By Tunde Odesola
At the Admin Block, where I had to pay some fees and do some paperwork, something instructive happened. I came before a registration officer, who was in high spirits. He greeted me in Igbo but I answered in English. He looked at me from head to toe, and asked in Igbo what my name was. “I don’t understand Igbo.” “You don’t understand Igbo!?” he thundered. “You jus dey enter school, yanga don already start!?
“What nonsense! You’re ashamed to speak your mother tongue; shame on you!” Though a rascally laugh welled up in my stomach, I kept a straight face. When he simmered, he said, “Oyinbo, what’s your name?” “Babatunde Odesola.” His forehead creased in a frown. He asked, “Isi gini? What did you say?” I repeated, “Babatunde Odesola.” “You’re Yoruba?” I said yes. He jumped up from his seat in excitement and asked me, “Why did you queue up?” “You must never queue up in this school again. Anytime there’s a queue, you just go to the front and introduce yourself as Yoruba, they will attend to you first. Igbo are highly accommodative of strangers.”
Within the twinkle of an eye, he got my papers signed, and kept looking at me as if I was newly orphaned, telling his colleagues, “See, see nwa Yoruba from Lagos! He has come here to school!” His colleagues, who were in separate cubicles, looked up, but weren’t convinced because, according to them, I looked Igbo.
So, they bombarded me with questions and assertions, “Are you from Lagos?” Ngwa nu, speak Yoruba make we hear. Why did you not choose UNILAG or Ife? Me, I have brothers in FESTAC, Mile 2 and Amuwo. Do you dance to Ebenezer Obey and Sunny Ade songs? Ha, Yoruba sabi enjoy party o!…”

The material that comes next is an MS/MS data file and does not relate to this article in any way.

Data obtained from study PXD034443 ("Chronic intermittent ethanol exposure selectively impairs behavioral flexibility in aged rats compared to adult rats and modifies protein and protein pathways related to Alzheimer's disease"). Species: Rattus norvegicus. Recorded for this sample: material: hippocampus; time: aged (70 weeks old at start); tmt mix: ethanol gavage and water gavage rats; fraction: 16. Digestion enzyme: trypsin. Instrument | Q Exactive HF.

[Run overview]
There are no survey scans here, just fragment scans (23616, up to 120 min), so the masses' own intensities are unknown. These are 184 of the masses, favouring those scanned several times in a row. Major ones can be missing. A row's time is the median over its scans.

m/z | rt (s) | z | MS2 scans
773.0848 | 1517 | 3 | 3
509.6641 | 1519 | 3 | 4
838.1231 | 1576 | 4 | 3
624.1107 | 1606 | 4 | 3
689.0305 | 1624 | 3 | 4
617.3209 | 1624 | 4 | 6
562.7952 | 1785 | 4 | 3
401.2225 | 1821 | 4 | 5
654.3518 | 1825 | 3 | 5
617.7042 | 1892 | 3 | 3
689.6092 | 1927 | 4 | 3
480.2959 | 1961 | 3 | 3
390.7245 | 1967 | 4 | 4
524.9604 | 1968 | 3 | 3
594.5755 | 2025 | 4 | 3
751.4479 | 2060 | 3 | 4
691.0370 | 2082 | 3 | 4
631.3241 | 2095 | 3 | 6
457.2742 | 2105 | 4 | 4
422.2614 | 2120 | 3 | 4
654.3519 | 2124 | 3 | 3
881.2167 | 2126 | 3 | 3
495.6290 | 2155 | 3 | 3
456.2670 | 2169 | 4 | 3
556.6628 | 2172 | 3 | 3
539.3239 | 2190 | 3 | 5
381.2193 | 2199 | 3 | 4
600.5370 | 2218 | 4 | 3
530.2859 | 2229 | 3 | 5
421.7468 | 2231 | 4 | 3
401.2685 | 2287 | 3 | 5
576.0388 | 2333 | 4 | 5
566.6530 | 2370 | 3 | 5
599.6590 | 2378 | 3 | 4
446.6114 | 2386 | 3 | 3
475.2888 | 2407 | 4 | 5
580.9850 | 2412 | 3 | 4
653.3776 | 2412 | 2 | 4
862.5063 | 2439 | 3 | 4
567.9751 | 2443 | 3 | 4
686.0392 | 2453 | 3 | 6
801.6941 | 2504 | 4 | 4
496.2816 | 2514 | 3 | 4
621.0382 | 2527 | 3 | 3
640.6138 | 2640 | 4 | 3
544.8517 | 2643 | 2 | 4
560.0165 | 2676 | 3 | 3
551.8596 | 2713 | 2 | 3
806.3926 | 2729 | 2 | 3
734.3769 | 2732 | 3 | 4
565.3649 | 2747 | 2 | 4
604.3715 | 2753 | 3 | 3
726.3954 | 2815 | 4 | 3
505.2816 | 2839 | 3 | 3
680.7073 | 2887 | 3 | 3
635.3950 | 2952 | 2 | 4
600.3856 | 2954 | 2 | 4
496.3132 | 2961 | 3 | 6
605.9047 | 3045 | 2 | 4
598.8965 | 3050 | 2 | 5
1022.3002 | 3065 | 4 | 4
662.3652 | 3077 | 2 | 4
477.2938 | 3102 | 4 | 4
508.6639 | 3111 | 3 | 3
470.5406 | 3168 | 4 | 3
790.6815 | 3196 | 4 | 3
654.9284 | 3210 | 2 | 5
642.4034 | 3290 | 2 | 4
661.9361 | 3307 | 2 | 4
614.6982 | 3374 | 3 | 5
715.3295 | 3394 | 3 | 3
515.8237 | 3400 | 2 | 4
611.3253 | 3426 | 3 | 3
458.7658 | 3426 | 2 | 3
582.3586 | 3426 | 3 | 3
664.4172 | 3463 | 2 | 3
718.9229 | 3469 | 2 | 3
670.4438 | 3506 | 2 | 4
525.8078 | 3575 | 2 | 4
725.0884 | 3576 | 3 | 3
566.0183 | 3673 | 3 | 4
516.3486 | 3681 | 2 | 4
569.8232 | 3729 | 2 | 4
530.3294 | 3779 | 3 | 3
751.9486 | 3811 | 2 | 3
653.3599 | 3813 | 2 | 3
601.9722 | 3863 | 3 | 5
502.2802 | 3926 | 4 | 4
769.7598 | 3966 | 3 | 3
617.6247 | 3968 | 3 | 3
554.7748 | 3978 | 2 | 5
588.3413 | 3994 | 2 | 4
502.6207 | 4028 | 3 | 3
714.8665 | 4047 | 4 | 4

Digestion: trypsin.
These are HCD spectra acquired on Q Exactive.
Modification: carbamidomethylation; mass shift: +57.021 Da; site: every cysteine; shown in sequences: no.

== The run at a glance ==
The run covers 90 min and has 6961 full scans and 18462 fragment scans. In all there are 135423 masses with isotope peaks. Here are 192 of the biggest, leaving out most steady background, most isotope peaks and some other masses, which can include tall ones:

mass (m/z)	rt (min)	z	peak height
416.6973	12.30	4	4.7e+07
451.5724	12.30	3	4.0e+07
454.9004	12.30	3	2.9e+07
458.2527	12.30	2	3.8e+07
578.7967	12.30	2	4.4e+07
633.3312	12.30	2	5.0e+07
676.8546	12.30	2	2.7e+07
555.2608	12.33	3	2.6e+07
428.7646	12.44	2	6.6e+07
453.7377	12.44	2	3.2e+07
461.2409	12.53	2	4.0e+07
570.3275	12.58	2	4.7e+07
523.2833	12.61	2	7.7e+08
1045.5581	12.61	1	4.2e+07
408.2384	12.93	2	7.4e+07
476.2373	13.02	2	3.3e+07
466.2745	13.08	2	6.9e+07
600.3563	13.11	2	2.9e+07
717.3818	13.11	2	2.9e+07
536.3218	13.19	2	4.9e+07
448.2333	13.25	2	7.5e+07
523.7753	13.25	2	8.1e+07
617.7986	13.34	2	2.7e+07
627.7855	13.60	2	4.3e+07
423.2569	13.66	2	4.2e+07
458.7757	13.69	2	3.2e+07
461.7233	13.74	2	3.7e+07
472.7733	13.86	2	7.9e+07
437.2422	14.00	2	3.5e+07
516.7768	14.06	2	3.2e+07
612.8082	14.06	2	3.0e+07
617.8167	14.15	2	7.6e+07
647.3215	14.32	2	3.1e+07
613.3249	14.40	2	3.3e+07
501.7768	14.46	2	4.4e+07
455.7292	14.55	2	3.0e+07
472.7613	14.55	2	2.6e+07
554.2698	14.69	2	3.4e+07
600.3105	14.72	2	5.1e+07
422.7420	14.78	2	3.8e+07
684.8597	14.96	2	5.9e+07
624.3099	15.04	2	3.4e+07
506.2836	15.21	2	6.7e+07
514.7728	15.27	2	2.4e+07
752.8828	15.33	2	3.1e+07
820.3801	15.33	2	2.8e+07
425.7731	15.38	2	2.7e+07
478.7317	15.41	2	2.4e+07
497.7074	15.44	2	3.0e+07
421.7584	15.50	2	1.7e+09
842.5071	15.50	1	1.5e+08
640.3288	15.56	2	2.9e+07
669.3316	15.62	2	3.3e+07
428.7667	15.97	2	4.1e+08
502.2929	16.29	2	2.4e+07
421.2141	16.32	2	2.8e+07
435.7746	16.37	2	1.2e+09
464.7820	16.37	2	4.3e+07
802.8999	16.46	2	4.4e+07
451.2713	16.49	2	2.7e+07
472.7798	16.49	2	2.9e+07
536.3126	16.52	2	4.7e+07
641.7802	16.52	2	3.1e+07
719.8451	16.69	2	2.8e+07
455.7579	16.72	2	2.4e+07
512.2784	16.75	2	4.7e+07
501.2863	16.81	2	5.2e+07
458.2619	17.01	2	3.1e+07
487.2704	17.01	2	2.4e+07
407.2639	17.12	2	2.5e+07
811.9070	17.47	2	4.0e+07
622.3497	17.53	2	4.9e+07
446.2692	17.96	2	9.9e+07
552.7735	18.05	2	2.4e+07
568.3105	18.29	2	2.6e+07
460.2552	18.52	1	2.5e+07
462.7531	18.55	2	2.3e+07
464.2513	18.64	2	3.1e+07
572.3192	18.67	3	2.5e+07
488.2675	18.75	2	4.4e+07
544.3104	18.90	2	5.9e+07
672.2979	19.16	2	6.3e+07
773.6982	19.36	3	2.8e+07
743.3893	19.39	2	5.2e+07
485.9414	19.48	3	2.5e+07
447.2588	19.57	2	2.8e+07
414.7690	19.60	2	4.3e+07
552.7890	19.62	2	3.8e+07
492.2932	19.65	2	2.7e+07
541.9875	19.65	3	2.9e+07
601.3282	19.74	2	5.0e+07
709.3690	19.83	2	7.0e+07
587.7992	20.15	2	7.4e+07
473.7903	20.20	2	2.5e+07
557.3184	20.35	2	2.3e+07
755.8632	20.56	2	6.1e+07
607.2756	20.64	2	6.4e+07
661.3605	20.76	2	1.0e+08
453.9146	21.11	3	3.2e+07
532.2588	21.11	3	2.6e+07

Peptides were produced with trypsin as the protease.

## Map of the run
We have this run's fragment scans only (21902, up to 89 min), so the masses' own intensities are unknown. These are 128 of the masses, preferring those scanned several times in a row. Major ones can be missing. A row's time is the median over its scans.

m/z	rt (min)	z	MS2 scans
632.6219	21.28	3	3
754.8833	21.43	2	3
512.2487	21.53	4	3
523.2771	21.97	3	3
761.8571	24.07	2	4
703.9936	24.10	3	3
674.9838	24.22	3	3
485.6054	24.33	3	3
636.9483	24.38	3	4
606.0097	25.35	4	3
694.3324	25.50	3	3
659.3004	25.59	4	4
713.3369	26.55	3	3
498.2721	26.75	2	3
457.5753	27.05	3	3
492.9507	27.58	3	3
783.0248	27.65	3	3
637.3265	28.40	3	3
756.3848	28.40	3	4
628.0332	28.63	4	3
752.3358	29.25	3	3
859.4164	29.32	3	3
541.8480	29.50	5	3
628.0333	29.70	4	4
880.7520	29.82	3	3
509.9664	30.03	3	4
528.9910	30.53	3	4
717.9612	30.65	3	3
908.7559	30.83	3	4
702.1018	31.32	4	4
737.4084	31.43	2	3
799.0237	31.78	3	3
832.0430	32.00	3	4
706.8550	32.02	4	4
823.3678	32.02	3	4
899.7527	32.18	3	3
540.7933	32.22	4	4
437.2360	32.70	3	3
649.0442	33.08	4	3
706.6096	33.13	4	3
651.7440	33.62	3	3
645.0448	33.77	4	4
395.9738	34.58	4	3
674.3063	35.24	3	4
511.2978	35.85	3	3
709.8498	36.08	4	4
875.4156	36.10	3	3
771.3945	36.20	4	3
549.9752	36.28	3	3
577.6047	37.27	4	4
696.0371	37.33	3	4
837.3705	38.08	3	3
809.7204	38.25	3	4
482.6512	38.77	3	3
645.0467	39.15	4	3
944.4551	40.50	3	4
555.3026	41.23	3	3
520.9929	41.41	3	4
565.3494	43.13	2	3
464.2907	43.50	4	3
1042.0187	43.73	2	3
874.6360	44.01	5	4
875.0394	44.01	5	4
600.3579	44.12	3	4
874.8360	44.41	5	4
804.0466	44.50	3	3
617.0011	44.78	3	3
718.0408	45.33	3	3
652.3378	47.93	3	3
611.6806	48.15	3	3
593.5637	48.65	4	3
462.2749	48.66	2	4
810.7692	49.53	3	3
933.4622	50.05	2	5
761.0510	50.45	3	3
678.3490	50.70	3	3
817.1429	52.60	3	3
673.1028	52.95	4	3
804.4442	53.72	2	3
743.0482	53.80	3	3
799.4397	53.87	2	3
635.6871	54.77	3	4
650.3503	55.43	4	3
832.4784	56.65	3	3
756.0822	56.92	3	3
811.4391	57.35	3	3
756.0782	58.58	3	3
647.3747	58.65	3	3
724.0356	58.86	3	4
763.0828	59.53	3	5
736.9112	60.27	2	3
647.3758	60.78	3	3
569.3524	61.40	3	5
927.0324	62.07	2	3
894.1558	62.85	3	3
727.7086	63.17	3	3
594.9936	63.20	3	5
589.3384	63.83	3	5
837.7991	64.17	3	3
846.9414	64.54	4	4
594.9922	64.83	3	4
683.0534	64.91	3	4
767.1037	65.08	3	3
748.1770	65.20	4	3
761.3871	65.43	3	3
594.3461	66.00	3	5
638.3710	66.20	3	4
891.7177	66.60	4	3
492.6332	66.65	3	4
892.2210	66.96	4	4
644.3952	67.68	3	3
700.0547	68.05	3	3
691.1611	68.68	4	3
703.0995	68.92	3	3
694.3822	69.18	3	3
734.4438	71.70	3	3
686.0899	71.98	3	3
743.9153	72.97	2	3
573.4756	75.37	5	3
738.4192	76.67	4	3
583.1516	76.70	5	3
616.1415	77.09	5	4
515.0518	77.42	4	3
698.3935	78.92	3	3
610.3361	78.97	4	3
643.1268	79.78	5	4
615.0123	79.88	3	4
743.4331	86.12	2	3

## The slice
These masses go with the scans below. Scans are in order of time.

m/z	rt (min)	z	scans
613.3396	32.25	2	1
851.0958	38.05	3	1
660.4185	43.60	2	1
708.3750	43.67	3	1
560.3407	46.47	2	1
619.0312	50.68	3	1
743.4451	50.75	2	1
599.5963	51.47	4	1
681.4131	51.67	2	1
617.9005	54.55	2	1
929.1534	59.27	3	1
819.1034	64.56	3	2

“E don do, Ozugo!,” my erstwhile taunter came to my rescue, “Una wan kill di boy with questions?”
We all laughed. During this interaction, I got to know I was the first Yoruba student to be admitted in the school. My new old friends urged me not to hesitate to come around if I run into any problem. They also charged me to take the gospel of Igbo love back with me to my kith and kin in Lagos. I felt on top of the world. I felt beloved. I felt proud of ‘one nation bound in freedom, peace and unity.’
For a four-year course, I spent five years; no thanks to the long strike embarked upon by the Academic Staff Union of Universities, ASUU, during the roguish Ibrahim Babangida era. For the one-year National Youth Service Corps scheme, I spent one and a half years, because Umuopu community, which was my place of primary assignment, and the neighbouring Aji community, both in the Igbo-Eze North Local Government Area of Enugu Ezike, pleaded with me to stay back to teach their students.
Being the first ‘corper’ to accept posting to Umuopu, I had the privilege, along with my colleague, Johnson Umor (deceased), of attending elders’ meeting in the sprawling compound of the community’s oldest man, Onyishi.
My attraction to the meeting wasn’t the ceaseless land and palm tree disputes, it was the frothing palm wine in numerous gourds brought by each house in the community to the meeting. Verily, verily I say unto you, the years I spent in Igbo land were the most exciting years of my youth. The Igbo man, outside his domain, is businesslike; within his homeland, he’s a goodwill ambassador.
For about seven years, I hardly spent a Christmas or New Year holiday in Lagos. My fellow Igbo students would have booked me all through the festive periods, as I would move from one town to another like a well sought-after dibia. If you don’t know, the Igbo celebrate Christmas as if Joseph and Mary are next-door neighbours, they celebrate New Year as if it’s the last.
Despite orbiting in disparate spheres, science and religion are partly in unison over the common confluence that man emanated from. Indeed, archeology says earliest humans were found in Africa. According to Encyclopedia Britannica, foremost archeologist, Dr Louis Leakey, drove home this point in his 1934 groundbreaking work, ‘Adam’s Ancestors.’